Baseline Conservation Camp #30
16809 Peoria Flat Road, Jamestown, Ca. 95327
PH (209) 984-4464
Camp Staff (CDCR)
- Lt. D. Fish, Camp Commander
- Sgt. S. Estes, Assistant Camp Commander
- S. Conklin, Correctional Officer
- S. Waddell, Correctional Officer
- M. Anderson, Correctional Officer
- J. Moberg, Correctional Officer
- L. Elliott, Correctional Officer
- E. Burns, Correctional Officer
- C. Rudd, Correctional Officer
- M. Brown, Correctional Officer
Facts and figures
Total Staff (CDCR) 2019: 10
Total Staffing (CAL-FIRE) 2019: 16
Total # Inmates (as of 04/03/2019): 100
Community service projects
Total number of projects completed (estimated) 2018: Approximately 26
Total number of man-hours currently (as of January 1, 2019) completed for 2018:144,325
Total number of man-hours projected to be complete in 2019: 145,000
Total Number of Fire man-hours 2018:85,377
- State Responsibility Area Fire Prevention Fee Projects
- Tuolumne County Roads
- Tuolumne Parks and Recreation: Vegetation removal, trail construction and improvement.
- U.S. Bureau of Reclamation: Vegetation and debris removal, fire break improvement, camp site and picnic area cleaning and small construction/maintenance projects.
- U.S. Forest Service: Fire break and trail improvement.
- City of Sonora
- Numerous Tuolumne County Tree Mortality projects
- Hetch Hetchy
- Groveland Highway 120 Tree Mortality projects
- Jamestown Railway Museum
Baseline Conservation Camp was originally established in 1965, based on grounds at Sierra Conservation Center (SCC). In 1990, the Baseline Camp operation was relocated approximately 6 miles east of SCC.
All inmates are required to work and they are paid for their labor. The majority of the inmates are laborers, and they receive $1.45 per day. Skilled inmates may earn up to $2.56 per day. Skilled inmates include mechanics, clerks, cooks, plumbers, welders, carpenters, electricians, and the lead fire crew workers. While fighting fires, inmate may earn $1 per hour. Although basic preparation and fire fighting is conducted at the SCC by both CDC and CDF personnel, additional work training continues at the Camp. CDF assures that the inmates are fire and emergency ready and provides a variety of other hands-on project training.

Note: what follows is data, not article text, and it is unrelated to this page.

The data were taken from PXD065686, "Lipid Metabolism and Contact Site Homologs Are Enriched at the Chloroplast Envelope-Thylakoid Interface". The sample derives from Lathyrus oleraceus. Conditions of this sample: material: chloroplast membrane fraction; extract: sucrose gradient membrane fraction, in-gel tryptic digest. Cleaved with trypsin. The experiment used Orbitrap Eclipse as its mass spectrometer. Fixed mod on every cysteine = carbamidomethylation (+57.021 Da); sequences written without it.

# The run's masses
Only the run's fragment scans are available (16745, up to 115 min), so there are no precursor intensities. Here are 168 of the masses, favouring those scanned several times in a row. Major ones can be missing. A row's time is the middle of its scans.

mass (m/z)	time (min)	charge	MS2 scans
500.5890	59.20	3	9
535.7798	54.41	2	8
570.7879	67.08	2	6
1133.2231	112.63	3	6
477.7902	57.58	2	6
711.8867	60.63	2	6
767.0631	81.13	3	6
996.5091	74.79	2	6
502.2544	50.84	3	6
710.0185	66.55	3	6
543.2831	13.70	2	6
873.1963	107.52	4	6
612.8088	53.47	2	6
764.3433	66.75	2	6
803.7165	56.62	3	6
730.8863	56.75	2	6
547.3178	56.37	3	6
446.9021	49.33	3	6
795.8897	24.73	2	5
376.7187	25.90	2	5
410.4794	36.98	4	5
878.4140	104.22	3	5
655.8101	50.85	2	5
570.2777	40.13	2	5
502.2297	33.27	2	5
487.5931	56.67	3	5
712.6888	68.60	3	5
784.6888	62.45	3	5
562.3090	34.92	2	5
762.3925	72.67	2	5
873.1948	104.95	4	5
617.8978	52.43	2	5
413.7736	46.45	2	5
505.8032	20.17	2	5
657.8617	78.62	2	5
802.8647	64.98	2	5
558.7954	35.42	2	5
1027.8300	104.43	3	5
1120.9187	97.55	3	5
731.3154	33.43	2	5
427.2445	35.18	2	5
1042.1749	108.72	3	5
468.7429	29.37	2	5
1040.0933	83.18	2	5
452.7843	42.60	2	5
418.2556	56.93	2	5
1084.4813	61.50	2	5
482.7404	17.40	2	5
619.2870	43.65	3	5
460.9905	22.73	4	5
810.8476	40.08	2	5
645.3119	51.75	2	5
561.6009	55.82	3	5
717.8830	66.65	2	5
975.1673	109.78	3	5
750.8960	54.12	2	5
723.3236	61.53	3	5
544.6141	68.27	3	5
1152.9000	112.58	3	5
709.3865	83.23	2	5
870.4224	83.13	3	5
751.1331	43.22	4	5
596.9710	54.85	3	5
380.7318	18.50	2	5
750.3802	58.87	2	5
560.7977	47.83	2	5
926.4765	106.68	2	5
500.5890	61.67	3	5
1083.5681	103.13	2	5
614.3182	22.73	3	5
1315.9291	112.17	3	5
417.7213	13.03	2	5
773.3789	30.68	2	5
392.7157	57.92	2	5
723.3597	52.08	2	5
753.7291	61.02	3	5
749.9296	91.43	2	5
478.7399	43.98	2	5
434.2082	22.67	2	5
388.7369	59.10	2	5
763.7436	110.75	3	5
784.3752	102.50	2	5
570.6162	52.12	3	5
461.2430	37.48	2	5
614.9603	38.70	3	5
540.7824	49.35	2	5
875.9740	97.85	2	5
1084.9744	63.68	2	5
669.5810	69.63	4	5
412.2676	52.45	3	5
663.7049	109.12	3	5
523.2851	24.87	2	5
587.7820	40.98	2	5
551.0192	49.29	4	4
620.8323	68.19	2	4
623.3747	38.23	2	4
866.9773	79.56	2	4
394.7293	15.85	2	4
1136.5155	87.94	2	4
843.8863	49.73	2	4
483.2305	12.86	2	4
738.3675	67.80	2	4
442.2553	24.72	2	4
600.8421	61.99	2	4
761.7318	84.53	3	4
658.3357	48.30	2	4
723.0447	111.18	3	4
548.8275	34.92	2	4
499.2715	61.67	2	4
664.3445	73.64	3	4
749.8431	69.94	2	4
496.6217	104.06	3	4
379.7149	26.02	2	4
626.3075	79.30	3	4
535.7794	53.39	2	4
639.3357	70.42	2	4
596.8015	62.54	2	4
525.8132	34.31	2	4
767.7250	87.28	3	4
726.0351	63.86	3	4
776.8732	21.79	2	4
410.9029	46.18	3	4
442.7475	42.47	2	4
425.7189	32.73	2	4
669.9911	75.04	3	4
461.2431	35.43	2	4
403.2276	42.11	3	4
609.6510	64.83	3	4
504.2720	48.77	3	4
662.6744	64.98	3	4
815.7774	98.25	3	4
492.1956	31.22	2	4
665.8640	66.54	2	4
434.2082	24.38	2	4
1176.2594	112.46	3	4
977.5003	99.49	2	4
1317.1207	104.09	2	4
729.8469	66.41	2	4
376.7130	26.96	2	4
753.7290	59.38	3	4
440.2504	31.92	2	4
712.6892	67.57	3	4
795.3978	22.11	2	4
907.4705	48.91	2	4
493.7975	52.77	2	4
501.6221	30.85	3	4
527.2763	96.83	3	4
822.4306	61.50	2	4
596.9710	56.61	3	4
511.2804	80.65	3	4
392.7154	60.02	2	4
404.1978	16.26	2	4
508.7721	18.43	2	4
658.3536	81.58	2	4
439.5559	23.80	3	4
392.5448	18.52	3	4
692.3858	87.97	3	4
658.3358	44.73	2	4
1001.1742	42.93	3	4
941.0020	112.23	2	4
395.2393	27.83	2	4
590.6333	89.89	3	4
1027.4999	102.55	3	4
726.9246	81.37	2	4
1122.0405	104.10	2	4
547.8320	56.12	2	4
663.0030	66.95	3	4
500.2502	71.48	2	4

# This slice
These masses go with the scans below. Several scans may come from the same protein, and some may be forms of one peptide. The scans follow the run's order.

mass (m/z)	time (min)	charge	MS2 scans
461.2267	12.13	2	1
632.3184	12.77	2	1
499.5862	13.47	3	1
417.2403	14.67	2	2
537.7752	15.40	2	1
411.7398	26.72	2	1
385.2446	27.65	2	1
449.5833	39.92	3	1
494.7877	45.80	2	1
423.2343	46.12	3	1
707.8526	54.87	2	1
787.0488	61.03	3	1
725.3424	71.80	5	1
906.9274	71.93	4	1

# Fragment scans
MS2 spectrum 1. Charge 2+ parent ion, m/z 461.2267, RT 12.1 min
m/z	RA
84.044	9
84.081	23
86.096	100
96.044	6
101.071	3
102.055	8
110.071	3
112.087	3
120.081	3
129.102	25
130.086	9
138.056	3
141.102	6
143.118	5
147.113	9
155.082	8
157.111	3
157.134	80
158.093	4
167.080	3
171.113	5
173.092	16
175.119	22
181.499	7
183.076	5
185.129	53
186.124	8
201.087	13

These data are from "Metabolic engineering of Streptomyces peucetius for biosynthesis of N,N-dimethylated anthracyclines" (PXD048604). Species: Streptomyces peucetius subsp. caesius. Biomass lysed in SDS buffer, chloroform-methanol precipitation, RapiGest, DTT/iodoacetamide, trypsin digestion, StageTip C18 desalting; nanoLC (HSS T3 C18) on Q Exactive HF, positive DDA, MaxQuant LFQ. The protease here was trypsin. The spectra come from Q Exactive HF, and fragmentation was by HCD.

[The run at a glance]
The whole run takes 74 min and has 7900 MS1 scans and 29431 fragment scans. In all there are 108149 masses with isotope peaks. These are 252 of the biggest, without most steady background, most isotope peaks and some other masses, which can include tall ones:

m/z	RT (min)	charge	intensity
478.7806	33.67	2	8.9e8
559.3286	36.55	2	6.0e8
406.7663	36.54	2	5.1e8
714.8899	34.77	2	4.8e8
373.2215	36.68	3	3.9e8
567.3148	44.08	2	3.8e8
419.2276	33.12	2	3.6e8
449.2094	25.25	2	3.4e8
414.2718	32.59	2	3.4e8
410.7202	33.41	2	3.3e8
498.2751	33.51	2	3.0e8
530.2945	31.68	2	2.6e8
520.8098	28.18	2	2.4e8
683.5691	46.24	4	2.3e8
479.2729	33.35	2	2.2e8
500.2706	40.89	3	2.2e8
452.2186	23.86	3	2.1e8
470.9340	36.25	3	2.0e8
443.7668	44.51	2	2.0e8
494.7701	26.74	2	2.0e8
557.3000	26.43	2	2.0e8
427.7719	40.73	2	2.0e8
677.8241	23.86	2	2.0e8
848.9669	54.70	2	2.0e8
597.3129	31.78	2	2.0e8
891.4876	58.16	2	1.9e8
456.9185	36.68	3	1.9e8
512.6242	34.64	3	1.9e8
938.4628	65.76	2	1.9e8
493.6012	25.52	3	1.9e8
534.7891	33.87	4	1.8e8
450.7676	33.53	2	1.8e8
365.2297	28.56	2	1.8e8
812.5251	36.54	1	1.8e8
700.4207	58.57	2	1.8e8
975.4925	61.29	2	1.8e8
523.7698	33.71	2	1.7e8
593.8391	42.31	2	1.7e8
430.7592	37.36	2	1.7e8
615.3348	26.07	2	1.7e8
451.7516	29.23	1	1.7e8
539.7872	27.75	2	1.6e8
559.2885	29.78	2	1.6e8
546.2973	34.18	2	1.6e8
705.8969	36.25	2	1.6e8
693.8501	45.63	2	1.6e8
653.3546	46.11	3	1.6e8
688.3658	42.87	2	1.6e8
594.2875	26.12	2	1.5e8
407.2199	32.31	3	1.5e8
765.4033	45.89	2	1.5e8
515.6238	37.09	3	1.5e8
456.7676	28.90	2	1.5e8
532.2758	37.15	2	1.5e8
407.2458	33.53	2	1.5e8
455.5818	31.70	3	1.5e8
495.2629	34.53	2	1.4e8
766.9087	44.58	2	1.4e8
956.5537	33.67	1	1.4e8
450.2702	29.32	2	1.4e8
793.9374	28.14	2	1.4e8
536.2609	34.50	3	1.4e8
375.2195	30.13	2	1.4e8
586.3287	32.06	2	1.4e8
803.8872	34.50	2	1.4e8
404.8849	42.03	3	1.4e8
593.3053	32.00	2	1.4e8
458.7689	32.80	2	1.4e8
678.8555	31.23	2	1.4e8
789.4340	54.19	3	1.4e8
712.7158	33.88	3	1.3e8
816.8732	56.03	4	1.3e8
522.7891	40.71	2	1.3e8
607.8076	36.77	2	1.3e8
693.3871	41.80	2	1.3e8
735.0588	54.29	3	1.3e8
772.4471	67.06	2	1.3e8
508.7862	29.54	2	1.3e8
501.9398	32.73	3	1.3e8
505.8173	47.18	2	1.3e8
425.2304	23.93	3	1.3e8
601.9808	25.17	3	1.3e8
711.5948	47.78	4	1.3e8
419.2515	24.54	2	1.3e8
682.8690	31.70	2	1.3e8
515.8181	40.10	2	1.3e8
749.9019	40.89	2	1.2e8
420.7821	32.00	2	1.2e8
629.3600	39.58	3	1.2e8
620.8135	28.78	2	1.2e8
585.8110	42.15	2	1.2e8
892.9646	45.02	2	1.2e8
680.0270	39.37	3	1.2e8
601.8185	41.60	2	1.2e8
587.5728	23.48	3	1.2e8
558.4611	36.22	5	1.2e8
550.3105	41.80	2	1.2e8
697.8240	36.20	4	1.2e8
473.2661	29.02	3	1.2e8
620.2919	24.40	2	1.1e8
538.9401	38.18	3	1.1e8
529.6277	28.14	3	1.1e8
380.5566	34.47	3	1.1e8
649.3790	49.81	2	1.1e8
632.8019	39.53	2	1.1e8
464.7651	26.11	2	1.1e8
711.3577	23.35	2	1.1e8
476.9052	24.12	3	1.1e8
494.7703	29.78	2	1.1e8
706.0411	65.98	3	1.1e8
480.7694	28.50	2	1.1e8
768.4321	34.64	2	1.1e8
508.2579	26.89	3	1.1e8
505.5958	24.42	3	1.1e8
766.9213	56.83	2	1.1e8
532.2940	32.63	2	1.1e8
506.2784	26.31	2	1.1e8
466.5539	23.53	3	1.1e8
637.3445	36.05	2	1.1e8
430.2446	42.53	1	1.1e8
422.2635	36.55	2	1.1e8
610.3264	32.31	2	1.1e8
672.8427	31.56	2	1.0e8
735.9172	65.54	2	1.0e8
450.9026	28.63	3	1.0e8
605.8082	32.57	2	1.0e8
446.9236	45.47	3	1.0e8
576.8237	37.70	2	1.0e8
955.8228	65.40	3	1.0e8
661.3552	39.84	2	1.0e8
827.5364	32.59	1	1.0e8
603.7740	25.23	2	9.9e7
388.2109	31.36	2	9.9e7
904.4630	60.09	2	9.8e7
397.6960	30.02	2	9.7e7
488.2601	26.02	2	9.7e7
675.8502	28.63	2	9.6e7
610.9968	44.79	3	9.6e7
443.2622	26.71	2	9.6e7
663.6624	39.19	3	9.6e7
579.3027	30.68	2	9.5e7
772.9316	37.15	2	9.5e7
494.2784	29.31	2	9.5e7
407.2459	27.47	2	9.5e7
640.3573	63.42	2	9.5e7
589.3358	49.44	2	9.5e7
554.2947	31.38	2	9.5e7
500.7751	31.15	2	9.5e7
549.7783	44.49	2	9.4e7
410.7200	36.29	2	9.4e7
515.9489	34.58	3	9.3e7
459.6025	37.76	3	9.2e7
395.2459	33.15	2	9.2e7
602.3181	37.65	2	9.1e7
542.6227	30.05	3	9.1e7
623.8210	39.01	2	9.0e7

Money earned by the inmates is placed into a trust account for their use. They may send money home or save it until they are released to parole. At the camp canteen, inmates may purchase items such as toiletries, correspondence materials, and snacks. They may also participate in hobby crafts or other leisure time activities during their off-work hours. Visiting is conducted during weekends, and families are allowed to bring a picnic lunch for the visit. There are also spiritual services provided by community volunteers. With these benefits, inmates quickly learn that life in a conservation camp is preferable to life behind the walls of a prison and, therefore, conduct themselves accordingly.